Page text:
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Runos OpenFlow Controller (eng)

About RUNOS OpenFlow controller: historical versions, current architecture, and vision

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Runos OpenFlow Controller (eng)

  1. 1. RUNOS OpenFlow controller Alexander Shalimov @alex_shali @arccnnews
  2. 2. What is SDN? Basic principles • Physical separation between forwarding plane and control plane. • Centralized management. • Programmability. • Open standards, vendor-neutral control interface Benefits • Simplify network operation (OPEX) • Reducing equipment cost (CAPEX) • New innovative services Deployments ... “SDN means thinking differently about networking” SDN = Software Defined Networking
  3. 3. SDN/OpenFlow basics A B • First packet is sent to the controller (OF_PACKET_IN). • Controller calculates the best route across the network (the lowest cost and according to the routing policies). • Appropriate OpenFlow rules are sent to switches with optional reverse route too (OF_PACKET_OUT/FLOW_MOD). A B A -> B OpenFlow controller host/client host/client switch 1 switch 2 switch 3 switch 4
  4. 4. SDN/OpenFlow basics A B • First packet is sent to the controller (OF_PACKET_IN). • Controller calculates the best route across the network (the lowest cost and according to the routing policies). • Appropriate OpenFlow rules are sent to switches with optional reverse route too (OF_PACKET_OUT/FLOW_MOD). • Dynamic reconfiguration in case of network error. A B OpenFlow controller host/client host/client switch 1 switch 2 switch 3 switch 4
  5. 5. Requirements to SDN controller • Programmability – Functionality: applications and services – Programming interface • Performance – Bandwidth – Latency • Reliability and safety – 24/7 • DC requires processing >10M events per second • Reactive controllers are more “sensitive”
  6. 6. Results of study (2013) • Maximum performance is 7 000 000 events per second. • Minimum latency is from 50 to 75us. • Shortcomings: – Reliability of controllers caused questions – Performance was insufficient [1] A. Shalimov, D. Zuikov, D. Zimarina, V. Pashkov, R. Smeliansky, "Advanced Study of SDN/OpenFlow controllers", Proceedings of the CEE-SECR '13: Central & Eastern European Software Engineering Conference in Russia, ACM SIGSOFT, October 23-25, 2013
  7. 7. RUNOS • It is a historical series of SDN/OpenFlow controllers – In-kernel – super fast, hard to develop apps – Fusion – userspace memory control interface to the kernel controller – Userspace (Easy) [main]– fully userspace controller with high functionality, easy to develop your apps, relatively high performance comparing with existing controllers – Distributed – HA version of the userspace controller • The project is in the open source (currently only userspace version) [main meaning] RUNOS = Run (fast) Operating System RUNOS = RUssian Network Operating System
  8. 8. In-kernel controller We implemented in-kernel OpenFlow controller [2]: • It is super fast – No context switching on network communication – Less time consuming memory translation procedure • It is very hard to develop your own programs – low-level programming language – limited number of libraries and tools – high risk to corrupt the whole system [2] P. Ivashchenko, A. Shalimov, R. Smeliansky "High performance in-kernel SDN/OpenFlow controller", Proceedings of the 2014 Open Networking Summit Research Track, USENIX, March 3-5, 2014 Santa Clara, USA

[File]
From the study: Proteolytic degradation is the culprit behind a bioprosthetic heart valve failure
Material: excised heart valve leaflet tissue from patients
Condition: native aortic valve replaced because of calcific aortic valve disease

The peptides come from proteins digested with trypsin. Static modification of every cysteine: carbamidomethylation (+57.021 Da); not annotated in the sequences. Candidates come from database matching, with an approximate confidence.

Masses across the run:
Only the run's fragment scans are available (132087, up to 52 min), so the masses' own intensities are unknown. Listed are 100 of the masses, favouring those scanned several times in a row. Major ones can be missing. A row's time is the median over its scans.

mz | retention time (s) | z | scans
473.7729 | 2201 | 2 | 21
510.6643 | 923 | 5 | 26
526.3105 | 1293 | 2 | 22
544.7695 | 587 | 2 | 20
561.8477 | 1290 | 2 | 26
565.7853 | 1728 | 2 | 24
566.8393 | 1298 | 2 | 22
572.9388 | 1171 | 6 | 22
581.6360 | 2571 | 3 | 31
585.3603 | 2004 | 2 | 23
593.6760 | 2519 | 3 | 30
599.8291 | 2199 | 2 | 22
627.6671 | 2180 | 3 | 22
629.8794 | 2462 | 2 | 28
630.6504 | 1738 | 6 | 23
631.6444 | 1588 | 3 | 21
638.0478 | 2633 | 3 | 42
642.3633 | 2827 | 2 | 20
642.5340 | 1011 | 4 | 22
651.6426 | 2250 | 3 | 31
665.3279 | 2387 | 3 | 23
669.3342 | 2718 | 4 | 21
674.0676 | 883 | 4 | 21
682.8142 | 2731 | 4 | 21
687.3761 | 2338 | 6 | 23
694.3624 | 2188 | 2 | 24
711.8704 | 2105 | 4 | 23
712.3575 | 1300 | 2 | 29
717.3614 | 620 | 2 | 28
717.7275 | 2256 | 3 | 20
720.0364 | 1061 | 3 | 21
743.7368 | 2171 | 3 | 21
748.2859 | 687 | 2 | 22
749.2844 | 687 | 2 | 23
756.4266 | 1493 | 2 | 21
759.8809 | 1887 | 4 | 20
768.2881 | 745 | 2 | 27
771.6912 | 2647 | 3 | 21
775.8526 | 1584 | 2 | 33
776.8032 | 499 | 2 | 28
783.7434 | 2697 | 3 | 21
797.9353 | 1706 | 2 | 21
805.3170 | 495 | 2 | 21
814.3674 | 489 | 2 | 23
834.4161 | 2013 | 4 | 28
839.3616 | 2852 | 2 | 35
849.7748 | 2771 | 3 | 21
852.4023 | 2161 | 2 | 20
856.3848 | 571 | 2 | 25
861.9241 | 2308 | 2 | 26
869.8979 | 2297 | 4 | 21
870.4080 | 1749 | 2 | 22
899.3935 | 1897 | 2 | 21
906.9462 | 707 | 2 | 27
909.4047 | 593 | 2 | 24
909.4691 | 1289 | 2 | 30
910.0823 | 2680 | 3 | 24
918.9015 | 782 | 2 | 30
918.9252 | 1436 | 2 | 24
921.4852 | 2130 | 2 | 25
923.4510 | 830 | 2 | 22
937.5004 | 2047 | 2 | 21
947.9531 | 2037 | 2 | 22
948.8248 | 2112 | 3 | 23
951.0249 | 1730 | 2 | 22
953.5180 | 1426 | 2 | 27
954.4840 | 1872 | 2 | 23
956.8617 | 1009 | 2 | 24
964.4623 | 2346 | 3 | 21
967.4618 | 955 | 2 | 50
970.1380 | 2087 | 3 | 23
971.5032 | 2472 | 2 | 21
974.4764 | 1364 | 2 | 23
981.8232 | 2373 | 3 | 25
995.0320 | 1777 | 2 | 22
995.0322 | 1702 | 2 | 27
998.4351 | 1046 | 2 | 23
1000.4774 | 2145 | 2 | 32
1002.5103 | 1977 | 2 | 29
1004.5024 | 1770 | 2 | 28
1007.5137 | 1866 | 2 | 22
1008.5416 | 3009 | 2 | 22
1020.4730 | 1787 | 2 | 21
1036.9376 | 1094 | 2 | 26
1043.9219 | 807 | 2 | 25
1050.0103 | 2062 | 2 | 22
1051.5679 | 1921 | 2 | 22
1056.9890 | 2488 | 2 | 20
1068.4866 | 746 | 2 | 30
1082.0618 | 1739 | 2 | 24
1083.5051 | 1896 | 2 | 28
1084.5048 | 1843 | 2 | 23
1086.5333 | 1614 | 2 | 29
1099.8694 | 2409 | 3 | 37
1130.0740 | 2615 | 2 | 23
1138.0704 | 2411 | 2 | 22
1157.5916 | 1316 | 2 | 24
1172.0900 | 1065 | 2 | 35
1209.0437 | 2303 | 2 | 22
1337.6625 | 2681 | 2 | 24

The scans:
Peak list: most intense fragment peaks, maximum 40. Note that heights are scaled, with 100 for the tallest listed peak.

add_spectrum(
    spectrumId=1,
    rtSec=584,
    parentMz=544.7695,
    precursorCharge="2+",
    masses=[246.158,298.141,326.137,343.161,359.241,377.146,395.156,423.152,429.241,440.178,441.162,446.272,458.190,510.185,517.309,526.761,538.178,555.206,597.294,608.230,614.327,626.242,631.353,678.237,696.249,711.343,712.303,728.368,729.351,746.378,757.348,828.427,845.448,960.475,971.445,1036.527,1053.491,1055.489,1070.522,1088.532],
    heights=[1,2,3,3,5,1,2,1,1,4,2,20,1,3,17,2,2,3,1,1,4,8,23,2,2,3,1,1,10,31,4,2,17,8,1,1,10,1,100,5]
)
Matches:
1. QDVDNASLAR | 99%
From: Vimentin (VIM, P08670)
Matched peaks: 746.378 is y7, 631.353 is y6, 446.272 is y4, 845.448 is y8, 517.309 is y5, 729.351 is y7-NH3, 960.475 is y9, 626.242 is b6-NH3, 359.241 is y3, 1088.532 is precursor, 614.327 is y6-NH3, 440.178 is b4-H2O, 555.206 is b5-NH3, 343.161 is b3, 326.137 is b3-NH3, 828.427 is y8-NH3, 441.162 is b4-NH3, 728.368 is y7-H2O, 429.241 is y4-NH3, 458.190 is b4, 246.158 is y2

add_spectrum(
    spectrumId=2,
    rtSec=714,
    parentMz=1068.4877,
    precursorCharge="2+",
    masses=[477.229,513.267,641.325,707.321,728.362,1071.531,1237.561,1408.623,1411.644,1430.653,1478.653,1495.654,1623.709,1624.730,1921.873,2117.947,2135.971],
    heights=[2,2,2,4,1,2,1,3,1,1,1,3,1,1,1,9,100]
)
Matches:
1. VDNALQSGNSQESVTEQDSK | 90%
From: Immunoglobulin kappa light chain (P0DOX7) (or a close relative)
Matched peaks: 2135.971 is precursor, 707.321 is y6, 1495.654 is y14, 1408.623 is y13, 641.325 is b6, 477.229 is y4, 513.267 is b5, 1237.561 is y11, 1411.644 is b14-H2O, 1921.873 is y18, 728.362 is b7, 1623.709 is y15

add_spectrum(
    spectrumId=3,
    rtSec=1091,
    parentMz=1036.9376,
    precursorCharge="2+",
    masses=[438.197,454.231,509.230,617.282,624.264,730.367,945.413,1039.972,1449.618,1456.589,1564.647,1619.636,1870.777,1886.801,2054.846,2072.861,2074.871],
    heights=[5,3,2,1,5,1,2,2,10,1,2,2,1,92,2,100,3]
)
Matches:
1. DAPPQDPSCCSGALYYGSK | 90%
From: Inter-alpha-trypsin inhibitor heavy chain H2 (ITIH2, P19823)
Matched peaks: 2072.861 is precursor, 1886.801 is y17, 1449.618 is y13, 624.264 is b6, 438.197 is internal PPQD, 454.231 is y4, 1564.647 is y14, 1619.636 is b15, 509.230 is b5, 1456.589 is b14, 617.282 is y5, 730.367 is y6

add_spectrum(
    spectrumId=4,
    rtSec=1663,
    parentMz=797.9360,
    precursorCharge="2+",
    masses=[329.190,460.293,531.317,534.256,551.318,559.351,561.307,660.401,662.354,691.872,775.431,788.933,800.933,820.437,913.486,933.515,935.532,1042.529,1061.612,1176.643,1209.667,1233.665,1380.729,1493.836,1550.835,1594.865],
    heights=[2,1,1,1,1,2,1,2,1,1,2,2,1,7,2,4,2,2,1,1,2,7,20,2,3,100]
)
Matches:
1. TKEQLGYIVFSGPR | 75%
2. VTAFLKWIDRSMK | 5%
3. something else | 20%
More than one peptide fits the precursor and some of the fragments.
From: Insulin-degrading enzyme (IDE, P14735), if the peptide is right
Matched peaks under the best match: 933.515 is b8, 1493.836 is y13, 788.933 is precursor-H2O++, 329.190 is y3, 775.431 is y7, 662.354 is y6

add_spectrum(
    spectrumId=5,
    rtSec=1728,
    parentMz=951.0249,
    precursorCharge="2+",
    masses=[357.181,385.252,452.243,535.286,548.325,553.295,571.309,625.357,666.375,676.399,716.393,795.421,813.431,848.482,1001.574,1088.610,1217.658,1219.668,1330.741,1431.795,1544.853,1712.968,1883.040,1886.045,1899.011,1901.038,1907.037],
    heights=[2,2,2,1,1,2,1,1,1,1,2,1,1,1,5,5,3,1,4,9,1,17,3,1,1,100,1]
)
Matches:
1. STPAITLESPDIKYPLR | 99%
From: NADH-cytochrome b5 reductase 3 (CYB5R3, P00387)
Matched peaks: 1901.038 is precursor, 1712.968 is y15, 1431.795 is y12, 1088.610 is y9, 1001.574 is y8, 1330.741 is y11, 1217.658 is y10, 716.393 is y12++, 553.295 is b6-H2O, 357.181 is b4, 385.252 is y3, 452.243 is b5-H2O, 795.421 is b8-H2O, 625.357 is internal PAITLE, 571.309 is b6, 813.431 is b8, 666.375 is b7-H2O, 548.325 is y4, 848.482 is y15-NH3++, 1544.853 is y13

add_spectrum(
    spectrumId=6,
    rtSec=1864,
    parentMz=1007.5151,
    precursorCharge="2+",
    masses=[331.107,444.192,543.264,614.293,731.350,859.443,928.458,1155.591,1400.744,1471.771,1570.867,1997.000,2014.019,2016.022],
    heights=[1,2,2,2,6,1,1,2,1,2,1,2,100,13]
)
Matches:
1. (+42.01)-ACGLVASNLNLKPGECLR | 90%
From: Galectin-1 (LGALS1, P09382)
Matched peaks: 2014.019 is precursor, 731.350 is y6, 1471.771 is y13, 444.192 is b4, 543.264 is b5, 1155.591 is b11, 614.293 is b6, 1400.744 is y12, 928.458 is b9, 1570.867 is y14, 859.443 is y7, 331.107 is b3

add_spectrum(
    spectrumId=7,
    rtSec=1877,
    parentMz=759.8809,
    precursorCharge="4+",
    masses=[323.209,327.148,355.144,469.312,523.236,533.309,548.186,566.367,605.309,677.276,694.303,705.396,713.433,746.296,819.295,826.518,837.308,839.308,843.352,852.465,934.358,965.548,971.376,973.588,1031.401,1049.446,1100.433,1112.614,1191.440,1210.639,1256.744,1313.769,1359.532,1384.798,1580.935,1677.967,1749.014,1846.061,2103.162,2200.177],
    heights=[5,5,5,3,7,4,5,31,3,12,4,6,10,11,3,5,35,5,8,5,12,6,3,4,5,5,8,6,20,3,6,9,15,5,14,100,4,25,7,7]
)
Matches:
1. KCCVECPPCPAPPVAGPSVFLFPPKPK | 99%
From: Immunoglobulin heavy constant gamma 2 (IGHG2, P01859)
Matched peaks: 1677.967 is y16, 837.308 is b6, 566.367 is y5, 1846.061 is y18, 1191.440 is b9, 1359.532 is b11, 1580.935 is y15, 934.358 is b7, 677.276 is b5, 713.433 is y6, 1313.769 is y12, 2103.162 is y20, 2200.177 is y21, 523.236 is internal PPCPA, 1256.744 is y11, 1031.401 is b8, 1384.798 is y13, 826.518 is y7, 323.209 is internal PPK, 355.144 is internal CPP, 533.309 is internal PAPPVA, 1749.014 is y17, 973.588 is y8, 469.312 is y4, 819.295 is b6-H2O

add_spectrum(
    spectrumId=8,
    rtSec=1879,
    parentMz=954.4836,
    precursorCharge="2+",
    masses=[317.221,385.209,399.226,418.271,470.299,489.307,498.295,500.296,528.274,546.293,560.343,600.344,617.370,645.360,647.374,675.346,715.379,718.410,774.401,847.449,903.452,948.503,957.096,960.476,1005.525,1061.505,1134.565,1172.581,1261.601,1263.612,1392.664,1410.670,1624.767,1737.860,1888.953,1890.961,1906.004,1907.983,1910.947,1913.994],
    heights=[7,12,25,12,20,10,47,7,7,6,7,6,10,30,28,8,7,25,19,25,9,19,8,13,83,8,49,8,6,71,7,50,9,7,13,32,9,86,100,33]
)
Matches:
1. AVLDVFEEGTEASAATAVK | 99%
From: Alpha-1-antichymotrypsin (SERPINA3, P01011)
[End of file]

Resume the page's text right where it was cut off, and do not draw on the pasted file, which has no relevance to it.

9. 9. Performance (in_kernel) • Performance is 30M fps • Latency is 45us
  10. 10. Fusion: Program interface to In-kernel version 10 User space Kernel space Applications Services OpenFlow Applications Services OpenFlow Applications Services OpenFlow NOX, Pox, Floodlight, OpenDaylight, MUL, etc ARCCN +: wide range of applications -: low performance +: fast performance -: no applications What is in the middle? Offload architecture: • Apps are in userspace • Frequently used services is in kernel (e.g., topo) • Communication interface +: wide range of applications +: fast performance [3] Shalimov A., Ivashchenko P. In‐kernel offloading of an SDN/OpenFlow Controller Proceedings of the Modern Networking Technologies (MoNeTec), IEEE, Moscow, Russia, 2014
  11. 11. Experimental evaluation • The performance is 15M per second (2.5x faster). • Latency is 50us. 11 I/O throughput (cbench + l2learning), fps Response time, us
  12. 12. Programming interface Interface through shared memory: • /dev/ctrl – open kernel • ioctl() – subscribe to events • mmap() – get access to shared memory • poll() – read info from the kernel – POLLIN, POOLRDNORM, POLLRDBAND, POLLOUT • write() – flush output buffers l2 learning example code Interface is still difficult: • Low-level C • Applications require explicit synchronization among themselves • Even despite that now it is possible to use standard libraries
  13. 13. Easy RUNOS = RUNOS • Project objective – “Could an OpenFlow controller be both easy to develop applications for and also high performance?” – To develop system which will be convenient for development of new network applications – Remember about the speed and about further integration with other versions of the controller [UNDER ACTIVE DEVELOPMENT] [the main controller for now, this is what we call runos today]
  14. 14. RUNOS goals • The existing OpenFlow controllers have problems with running multiple apps independently: – Connect third party apps in one chain, hardcode for new cases, need third party apps modifications – No built-in conflict resolution system: apps might send overlapping rules (see example on the next slide) – … RUNOS is intended to solve these problems and simplify developing complex OpenFlow applications.